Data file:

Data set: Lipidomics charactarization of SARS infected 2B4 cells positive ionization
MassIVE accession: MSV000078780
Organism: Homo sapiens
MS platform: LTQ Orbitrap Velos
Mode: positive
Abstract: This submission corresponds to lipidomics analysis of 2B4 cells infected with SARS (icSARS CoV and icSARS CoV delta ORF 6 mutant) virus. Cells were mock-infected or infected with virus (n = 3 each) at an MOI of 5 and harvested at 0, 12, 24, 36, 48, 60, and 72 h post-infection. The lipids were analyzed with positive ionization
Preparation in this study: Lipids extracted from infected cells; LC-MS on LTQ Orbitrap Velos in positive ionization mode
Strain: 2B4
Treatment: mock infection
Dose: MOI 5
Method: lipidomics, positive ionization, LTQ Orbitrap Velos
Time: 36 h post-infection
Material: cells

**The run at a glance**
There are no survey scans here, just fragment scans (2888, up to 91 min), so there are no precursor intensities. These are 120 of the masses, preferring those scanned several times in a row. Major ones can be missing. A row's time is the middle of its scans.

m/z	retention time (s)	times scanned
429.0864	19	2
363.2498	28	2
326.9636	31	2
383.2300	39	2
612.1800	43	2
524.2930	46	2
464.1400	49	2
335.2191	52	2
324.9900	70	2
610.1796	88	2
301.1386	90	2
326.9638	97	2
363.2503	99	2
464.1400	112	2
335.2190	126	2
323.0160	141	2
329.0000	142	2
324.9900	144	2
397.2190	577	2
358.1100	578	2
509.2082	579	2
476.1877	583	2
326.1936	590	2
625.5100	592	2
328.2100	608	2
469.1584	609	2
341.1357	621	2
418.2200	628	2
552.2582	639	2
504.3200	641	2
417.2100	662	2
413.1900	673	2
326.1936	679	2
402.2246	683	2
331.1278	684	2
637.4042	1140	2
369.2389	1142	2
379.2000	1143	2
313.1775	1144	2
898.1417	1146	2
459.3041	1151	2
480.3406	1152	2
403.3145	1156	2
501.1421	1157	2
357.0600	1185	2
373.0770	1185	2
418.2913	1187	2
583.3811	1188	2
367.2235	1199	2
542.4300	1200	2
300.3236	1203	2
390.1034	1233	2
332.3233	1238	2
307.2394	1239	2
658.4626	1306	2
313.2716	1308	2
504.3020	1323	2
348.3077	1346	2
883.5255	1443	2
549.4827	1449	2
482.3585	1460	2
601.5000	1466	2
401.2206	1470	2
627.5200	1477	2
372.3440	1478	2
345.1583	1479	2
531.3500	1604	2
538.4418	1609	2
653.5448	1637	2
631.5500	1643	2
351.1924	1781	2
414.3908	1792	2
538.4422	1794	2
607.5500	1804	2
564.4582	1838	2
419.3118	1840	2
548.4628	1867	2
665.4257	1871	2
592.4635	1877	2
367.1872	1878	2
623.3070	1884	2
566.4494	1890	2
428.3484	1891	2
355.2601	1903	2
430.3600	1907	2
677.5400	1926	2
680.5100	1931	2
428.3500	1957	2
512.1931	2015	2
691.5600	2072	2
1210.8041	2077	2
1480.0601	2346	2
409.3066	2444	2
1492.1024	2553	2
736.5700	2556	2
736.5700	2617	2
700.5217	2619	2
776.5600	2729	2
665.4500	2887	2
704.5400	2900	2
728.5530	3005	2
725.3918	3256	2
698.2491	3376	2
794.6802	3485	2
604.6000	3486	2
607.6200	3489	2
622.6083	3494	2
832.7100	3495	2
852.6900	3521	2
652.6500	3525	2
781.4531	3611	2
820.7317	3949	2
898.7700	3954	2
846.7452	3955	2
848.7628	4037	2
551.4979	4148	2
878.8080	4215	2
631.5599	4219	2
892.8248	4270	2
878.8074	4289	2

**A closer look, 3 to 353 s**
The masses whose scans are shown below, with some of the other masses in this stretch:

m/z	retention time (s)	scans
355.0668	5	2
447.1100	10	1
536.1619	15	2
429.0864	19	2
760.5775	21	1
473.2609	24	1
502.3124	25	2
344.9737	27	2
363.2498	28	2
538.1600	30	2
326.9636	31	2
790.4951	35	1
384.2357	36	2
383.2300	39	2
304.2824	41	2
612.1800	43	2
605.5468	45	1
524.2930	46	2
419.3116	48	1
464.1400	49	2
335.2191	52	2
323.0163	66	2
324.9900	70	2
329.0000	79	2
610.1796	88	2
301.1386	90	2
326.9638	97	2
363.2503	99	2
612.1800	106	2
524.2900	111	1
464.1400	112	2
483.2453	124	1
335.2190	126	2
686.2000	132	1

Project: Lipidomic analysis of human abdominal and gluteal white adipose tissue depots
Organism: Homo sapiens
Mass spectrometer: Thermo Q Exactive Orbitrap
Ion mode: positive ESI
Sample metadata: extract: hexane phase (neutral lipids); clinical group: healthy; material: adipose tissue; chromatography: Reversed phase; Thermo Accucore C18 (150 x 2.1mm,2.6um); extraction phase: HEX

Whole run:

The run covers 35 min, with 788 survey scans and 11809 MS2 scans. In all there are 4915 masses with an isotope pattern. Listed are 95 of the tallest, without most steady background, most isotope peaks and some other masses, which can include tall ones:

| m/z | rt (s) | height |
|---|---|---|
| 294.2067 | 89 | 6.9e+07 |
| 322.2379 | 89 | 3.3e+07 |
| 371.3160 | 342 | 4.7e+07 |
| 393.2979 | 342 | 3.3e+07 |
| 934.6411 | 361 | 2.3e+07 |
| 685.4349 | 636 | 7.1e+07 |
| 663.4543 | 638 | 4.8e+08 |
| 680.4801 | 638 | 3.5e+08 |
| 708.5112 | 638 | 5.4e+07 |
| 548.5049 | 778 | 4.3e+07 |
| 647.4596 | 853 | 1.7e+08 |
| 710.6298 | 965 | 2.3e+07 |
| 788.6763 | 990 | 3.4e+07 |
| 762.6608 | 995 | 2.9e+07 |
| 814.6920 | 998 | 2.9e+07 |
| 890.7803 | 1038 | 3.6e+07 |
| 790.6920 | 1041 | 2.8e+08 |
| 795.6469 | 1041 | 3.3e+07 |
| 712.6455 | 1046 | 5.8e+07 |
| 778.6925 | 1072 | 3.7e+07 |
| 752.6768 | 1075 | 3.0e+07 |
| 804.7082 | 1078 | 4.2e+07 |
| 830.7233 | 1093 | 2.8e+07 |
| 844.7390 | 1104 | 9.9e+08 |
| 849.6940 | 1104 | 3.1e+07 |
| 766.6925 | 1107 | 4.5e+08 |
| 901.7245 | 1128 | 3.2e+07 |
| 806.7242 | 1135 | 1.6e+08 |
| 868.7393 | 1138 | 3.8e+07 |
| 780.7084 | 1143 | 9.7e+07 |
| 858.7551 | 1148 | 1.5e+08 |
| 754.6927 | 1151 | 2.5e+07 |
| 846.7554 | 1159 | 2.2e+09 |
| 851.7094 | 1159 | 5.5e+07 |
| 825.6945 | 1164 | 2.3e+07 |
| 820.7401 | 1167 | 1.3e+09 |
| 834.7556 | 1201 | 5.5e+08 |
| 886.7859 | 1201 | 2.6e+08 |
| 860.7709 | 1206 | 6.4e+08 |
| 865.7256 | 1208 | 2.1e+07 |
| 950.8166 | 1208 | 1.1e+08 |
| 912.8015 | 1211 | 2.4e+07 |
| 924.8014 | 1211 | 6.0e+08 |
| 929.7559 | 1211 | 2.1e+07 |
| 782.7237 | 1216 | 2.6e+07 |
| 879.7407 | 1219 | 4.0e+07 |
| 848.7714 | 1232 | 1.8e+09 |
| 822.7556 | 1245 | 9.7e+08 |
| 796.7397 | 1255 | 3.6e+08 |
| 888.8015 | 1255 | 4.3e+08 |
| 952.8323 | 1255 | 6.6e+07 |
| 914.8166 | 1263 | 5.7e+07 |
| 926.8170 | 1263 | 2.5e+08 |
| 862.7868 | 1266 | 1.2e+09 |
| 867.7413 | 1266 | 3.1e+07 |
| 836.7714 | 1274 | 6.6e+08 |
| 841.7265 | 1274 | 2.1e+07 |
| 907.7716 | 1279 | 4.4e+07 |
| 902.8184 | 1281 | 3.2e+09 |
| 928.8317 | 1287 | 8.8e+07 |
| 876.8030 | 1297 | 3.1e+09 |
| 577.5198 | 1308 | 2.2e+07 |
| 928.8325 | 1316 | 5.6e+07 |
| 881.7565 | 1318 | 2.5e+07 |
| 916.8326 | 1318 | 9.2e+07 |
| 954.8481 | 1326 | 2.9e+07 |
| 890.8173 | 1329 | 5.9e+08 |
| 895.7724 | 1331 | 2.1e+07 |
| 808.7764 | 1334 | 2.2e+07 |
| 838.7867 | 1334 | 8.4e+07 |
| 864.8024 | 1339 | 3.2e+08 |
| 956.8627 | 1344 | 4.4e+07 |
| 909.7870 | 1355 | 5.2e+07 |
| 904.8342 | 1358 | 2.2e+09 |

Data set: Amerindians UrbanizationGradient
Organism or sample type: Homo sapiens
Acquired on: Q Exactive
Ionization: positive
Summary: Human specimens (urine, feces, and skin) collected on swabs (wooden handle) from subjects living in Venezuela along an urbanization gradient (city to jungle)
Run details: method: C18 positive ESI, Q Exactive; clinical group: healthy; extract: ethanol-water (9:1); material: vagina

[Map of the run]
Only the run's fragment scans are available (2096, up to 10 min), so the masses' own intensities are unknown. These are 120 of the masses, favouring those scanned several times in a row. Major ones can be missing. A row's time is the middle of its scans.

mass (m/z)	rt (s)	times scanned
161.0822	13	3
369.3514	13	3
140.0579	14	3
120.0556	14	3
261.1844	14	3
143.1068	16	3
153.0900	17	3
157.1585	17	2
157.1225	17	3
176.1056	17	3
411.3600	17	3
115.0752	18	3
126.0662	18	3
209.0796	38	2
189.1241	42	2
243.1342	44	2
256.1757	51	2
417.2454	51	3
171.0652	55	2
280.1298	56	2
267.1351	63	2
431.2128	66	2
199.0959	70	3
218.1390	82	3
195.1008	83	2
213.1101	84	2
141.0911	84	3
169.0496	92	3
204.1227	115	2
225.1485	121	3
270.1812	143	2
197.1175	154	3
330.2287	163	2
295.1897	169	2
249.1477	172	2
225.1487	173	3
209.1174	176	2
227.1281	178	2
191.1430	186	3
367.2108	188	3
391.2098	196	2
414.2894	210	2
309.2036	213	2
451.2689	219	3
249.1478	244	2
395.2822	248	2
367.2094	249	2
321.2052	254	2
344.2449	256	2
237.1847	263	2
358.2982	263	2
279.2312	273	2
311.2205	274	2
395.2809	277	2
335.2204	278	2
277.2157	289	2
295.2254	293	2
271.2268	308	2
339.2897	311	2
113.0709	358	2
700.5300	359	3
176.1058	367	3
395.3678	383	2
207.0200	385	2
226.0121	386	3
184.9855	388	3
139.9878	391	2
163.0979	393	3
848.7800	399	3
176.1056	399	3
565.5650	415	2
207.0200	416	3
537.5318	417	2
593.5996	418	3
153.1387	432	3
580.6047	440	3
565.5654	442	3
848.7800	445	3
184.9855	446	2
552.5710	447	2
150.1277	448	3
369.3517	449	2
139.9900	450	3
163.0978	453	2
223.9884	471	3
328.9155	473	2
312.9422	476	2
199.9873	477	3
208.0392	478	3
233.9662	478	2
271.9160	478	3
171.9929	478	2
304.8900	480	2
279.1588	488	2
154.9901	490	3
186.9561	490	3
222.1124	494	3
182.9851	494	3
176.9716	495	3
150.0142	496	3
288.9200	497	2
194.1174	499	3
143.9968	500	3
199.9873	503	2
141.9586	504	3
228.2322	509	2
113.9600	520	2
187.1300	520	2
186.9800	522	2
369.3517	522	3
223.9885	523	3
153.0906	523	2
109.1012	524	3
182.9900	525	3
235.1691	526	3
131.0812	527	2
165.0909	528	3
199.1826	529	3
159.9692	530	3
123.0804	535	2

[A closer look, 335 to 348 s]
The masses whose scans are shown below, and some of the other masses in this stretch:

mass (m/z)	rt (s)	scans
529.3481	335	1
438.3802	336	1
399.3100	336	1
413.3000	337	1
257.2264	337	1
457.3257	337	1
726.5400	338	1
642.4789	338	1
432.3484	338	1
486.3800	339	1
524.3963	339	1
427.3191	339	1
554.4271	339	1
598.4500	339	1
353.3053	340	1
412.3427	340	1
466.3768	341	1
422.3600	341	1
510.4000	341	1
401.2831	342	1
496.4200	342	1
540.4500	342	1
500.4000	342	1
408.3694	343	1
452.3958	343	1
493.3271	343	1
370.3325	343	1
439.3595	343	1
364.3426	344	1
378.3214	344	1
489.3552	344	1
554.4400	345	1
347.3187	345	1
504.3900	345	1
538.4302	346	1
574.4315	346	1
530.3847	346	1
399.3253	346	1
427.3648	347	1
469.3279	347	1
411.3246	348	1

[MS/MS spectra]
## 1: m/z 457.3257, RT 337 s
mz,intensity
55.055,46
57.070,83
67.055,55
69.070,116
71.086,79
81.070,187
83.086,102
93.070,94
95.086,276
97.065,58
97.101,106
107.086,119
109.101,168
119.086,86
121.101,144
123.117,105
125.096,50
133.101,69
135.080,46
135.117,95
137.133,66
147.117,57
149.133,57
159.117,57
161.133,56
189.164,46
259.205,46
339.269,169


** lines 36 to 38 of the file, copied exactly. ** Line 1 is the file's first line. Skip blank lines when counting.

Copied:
358.1100	578	2
509.2082	579	2
476.1877	583	2